Thank Trudeau: U.S. Backs 300% in Duties on Bombardier After Boeing Complaint
WASHINGTON (Reuters) - The U.S. Commerce Department on Friday moved to impose trade duties of nearly 300 percent on sales of Bombardier Inc CSeries jets in the United States, prompted by Boeing Co’s complaint that the Canadian company received illegal subsidies and dumped the planes at “absurdly low” prices.
The Commerce Department proposed a 79.82 percent antidumping duty after a preliminary finding that the jets were sold below cost to Delta Air Lines Inc in 2016, adding to the 219.63 percent duty for subsidies announced last week.
The new proposed penalty, which would not take effect unless affirmed by the U.S. International Trade Commission early next year, is nevertheless expected to heighten trade tensions between the United States, Canada and Britain, where wings for the Bombardier jetliner are made.
The total duty was well above the 80 percent Boeing sought in its complaint.
After the first duty was announced on Sept. 26, Canada and Britain threatened to avoid buying Boeing military equipment, saying duties on the CSeries would reduce U.S. sales and put thousands of Bombardier jobs in their countries at risk.
The duty would apply to the cost of CSeries planes imported to the United States, effectively keeping it out of the market.
Bombardier shares were last down 0.5 percent to C$2.18.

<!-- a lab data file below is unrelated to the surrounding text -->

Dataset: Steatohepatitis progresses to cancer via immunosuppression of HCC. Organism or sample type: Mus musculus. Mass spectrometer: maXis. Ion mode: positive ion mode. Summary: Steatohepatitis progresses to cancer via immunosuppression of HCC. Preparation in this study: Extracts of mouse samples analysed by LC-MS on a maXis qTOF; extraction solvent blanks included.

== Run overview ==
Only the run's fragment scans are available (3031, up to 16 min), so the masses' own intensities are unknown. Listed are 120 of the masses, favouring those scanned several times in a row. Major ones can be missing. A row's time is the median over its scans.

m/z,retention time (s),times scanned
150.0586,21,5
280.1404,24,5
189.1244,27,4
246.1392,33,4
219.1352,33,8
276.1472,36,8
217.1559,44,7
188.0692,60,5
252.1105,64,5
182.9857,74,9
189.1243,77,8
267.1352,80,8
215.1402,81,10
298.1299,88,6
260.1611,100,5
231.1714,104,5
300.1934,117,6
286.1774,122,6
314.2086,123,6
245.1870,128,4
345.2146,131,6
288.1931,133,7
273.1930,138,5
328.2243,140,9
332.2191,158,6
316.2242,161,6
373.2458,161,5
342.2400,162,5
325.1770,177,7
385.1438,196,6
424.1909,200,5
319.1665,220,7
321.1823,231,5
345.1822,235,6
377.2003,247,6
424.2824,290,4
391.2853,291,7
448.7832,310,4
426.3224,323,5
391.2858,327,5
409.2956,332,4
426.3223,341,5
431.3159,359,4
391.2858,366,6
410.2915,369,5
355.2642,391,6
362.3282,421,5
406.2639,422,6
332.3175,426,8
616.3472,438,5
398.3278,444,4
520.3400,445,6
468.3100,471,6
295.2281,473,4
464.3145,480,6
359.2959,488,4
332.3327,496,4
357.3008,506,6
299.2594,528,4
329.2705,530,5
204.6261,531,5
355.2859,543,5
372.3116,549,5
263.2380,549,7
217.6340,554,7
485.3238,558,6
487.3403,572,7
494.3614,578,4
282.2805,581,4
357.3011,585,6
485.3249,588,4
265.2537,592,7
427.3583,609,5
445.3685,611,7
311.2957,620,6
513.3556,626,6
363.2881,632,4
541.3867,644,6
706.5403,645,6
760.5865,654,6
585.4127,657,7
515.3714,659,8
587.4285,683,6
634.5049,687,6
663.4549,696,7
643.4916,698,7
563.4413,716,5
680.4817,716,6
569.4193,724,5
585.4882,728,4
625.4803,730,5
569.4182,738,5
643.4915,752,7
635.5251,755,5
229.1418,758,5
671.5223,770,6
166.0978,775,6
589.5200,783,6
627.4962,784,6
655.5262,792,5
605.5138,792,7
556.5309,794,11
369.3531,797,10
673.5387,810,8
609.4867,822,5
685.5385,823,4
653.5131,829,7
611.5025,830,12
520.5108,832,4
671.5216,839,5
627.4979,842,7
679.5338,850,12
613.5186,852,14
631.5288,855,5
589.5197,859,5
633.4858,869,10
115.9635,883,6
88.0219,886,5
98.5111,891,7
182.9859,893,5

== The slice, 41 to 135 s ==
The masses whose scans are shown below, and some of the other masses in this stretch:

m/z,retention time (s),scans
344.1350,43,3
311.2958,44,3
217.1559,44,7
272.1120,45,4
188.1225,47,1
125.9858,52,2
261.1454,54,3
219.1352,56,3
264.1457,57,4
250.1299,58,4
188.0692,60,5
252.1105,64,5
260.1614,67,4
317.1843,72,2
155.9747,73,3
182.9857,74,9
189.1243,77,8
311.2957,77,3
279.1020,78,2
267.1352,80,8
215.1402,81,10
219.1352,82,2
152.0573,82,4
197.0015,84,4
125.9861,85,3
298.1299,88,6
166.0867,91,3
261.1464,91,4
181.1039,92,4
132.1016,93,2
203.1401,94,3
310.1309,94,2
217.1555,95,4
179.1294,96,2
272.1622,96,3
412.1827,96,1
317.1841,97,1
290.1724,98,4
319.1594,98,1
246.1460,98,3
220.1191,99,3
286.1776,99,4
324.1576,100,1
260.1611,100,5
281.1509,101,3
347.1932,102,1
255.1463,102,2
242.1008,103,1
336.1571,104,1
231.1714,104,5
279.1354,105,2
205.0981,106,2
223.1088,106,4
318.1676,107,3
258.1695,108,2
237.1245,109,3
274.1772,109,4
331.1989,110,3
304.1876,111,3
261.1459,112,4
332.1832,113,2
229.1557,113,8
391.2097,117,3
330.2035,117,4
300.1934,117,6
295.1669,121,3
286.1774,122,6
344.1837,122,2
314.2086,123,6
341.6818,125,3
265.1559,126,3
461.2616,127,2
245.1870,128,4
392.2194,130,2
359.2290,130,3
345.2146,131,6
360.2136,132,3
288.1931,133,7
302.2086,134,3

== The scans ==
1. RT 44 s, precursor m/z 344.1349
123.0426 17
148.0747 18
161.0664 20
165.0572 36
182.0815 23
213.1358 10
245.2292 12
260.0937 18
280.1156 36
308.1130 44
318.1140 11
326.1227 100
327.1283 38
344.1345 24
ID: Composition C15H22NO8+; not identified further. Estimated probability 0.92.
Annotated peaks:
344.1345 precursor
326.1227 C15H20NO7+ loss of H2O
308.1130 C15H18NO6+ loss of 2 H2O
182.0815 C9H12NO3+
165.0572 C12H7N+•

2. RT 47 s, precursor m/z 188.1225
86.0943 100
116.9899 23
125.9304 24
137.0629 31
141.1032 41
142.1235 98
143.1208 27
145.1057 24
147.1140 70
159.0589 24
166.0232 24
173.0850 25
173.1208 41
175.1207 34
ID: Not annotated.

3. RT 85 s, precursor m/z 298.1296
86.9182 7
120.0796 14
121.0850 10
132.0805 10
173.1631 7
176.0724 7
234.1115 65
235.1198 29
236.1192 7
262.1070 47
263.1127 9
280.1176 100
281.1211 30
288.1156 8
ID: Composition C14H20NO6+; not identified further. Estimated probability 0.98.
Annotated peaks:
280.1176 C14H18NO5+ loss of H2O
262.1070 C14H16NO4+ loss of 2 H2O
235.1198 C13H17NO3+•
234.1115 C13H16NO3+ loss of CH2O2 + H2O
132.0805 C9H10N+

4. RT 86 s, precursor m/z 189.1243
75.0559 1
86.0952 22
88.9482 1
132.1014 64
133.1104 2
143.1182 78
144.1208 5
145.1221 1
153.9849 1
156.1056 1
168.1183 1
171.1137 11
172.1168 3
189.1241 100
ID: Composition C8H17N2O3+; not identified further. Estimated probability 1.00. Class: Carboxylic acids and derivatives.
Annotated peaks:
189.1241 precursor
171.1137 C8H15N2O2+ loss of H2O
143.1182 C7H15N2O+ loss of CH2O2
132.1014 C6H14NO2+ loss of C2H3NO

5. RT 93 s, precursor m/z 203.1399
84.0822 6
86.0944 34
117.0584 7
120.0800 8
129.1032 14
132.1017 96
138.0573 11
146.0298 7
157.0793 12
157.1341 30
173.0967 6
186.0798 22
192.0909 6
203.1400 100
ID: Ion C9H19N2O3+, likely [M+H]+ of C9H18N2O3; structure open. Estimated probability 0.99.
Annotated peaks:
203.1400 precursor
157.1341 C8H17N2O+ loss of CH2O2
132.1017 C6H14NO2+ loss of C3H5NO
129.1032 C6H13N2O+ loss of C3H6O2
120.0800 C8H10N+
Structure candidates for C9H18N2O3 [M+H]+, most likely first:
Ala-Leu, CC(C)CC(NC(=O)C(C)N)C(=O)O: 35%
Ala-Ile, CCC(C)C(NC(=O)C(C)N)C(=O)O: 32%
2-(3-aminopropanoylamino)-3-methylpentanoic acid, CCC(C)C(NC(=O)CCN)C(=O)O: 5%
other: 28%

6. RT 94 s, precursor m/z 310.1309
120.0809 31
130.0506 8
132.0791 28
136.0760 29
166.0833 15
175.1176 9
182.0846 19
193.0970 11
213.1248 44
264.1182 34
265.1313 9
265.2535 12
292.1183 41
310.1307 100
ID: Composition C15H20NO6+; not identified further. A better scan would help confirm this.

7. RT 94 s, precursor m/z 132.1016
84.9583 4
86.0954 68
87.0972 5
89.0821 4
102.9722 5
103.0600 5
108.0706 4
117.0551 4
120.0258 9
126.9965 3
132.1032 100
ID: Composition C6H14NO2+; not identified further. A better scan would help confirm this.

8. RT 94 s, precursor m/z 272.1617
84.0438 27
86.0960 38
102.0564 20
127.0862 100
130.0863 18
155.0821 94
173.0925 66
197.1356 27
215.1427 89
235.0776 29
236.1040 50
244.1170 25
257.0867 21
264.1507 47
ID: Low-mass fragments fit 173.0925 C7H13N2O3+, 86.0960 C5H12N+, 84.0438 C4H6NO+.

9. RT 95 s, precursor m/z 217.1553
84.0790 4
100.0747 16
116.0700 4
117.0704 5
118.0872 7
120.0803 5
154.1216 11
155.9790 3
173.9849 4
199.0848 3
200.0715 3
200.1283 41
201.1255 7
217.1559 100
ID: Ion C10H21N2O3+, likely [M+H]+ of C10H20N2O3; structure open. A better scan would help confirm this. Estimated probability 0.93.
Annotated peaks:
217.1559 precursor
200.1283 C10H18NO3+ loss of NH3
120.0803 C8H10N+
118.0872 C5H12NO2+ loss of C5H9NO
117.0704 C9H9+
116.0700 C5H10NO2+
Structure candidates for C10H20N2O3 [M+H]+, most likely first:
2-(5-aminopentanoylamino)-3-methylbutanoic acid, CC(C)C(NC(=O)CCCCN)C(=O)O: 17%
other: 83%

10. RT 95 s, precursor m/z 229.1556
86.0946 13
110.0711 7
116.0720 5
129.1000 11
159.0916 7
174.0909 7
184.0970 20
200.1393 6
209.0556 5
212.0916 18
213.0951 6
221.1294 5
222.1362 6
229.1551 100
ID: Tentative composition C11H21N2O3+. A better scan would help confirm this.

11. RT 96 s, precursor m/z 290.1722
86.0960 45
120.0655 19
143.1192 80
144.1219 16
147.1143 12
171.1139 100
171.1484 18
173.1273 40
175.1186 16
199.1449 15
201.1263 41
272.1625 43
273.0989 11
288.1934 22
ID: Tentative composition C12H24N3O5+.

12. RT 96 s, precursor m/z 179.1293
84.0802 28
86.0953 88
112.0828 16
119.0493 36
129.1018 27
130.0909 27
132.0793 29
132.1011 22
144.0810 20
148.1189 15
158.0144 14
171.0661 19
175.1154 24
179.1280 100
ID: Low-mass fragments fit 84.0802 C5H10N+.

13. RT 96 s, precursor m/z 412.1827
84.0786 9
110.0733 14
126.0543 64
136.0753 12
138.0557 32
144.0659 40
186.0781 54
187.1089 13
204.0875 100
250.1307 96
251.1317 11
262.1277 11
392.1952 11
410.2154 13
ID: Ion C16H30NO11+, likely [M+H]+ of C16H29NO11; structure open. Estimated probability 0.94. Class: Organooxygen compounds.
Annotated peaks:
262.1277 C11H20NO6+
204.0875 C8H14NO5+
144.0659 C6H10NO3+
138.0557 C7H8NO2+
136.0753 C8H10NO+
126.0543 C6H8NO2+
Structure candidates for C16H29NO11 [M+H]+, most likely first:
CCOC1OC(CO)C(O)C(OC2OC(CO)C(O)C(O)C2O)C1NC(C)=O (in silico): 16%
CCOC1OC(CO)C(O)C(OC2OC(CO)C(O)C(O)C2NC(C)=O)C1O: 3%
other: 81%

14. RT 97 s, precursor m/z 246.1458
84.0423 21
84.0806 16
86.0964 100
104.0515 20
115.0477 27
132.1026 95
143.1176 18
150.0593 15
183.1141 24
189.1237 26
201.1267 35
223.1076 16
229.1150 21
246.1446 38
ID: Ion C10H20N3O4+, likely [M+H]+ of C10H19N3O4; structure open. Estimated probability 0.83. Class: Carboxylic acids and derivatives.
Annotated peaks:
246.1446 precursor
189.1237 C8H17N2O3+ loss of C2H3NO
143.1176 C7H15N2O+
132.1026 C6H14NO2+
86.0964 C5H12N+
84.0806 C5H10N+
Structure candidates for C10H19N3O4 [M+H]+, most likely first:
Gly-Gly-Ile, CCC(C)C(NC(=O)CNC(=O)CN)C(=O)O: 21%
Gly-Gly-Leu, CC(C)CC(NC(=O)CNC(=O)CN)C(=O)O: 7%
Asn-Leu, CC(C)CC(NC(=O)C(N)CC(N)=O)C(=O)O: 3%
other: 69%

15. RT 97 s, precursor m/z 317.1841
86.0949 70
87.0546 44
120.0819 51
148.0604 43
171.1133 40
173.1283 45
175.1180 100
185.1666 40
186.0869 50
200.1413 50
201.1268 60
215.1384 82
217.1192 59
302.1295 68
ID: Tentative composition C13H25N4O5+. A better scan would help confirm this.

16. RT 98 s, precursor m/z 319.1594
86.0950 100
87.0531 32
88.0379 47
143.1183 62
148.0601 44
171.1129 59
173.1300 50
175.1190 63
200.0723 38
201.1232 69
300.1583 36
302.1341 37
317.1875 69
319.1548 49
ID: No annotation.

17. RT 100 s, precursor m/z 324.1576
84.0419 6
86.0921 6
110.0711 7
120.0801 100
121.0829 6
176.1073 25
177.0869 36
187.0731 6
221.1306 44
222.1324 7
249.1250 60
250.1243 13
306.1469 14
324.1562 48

Boeing, the world’s largest plane maker, hailed the decision.
“These duties are the consequence of a conscious decision by Bombardier to violate trade law and dump their CSeries aircraft to secure a sale,” Chicago-based Boeing said in a statement.
Canada’s government said it was in “complete disagreement” with the decision and would keep raising concerns with the United States and Boeing.
Bombardier did not immediately respond to requests for comment.
Echoing remarks from its statement last week, Delta noted the decision was preliminary and said it was confident regulators “will conclude that no U.S. manufacturer is at risk” from Bombardier’s plane.
Boeing has said the dispute is about “maintaining a level playing field and ensuring that aerospace companies abide by trade agreements” and is not an attack on Canada or Britain.
U.S. Commerce Secretary Wilbur Ross said the decision would help protect U.S. jobs, in line with President Donald Trump’s “America First” policy.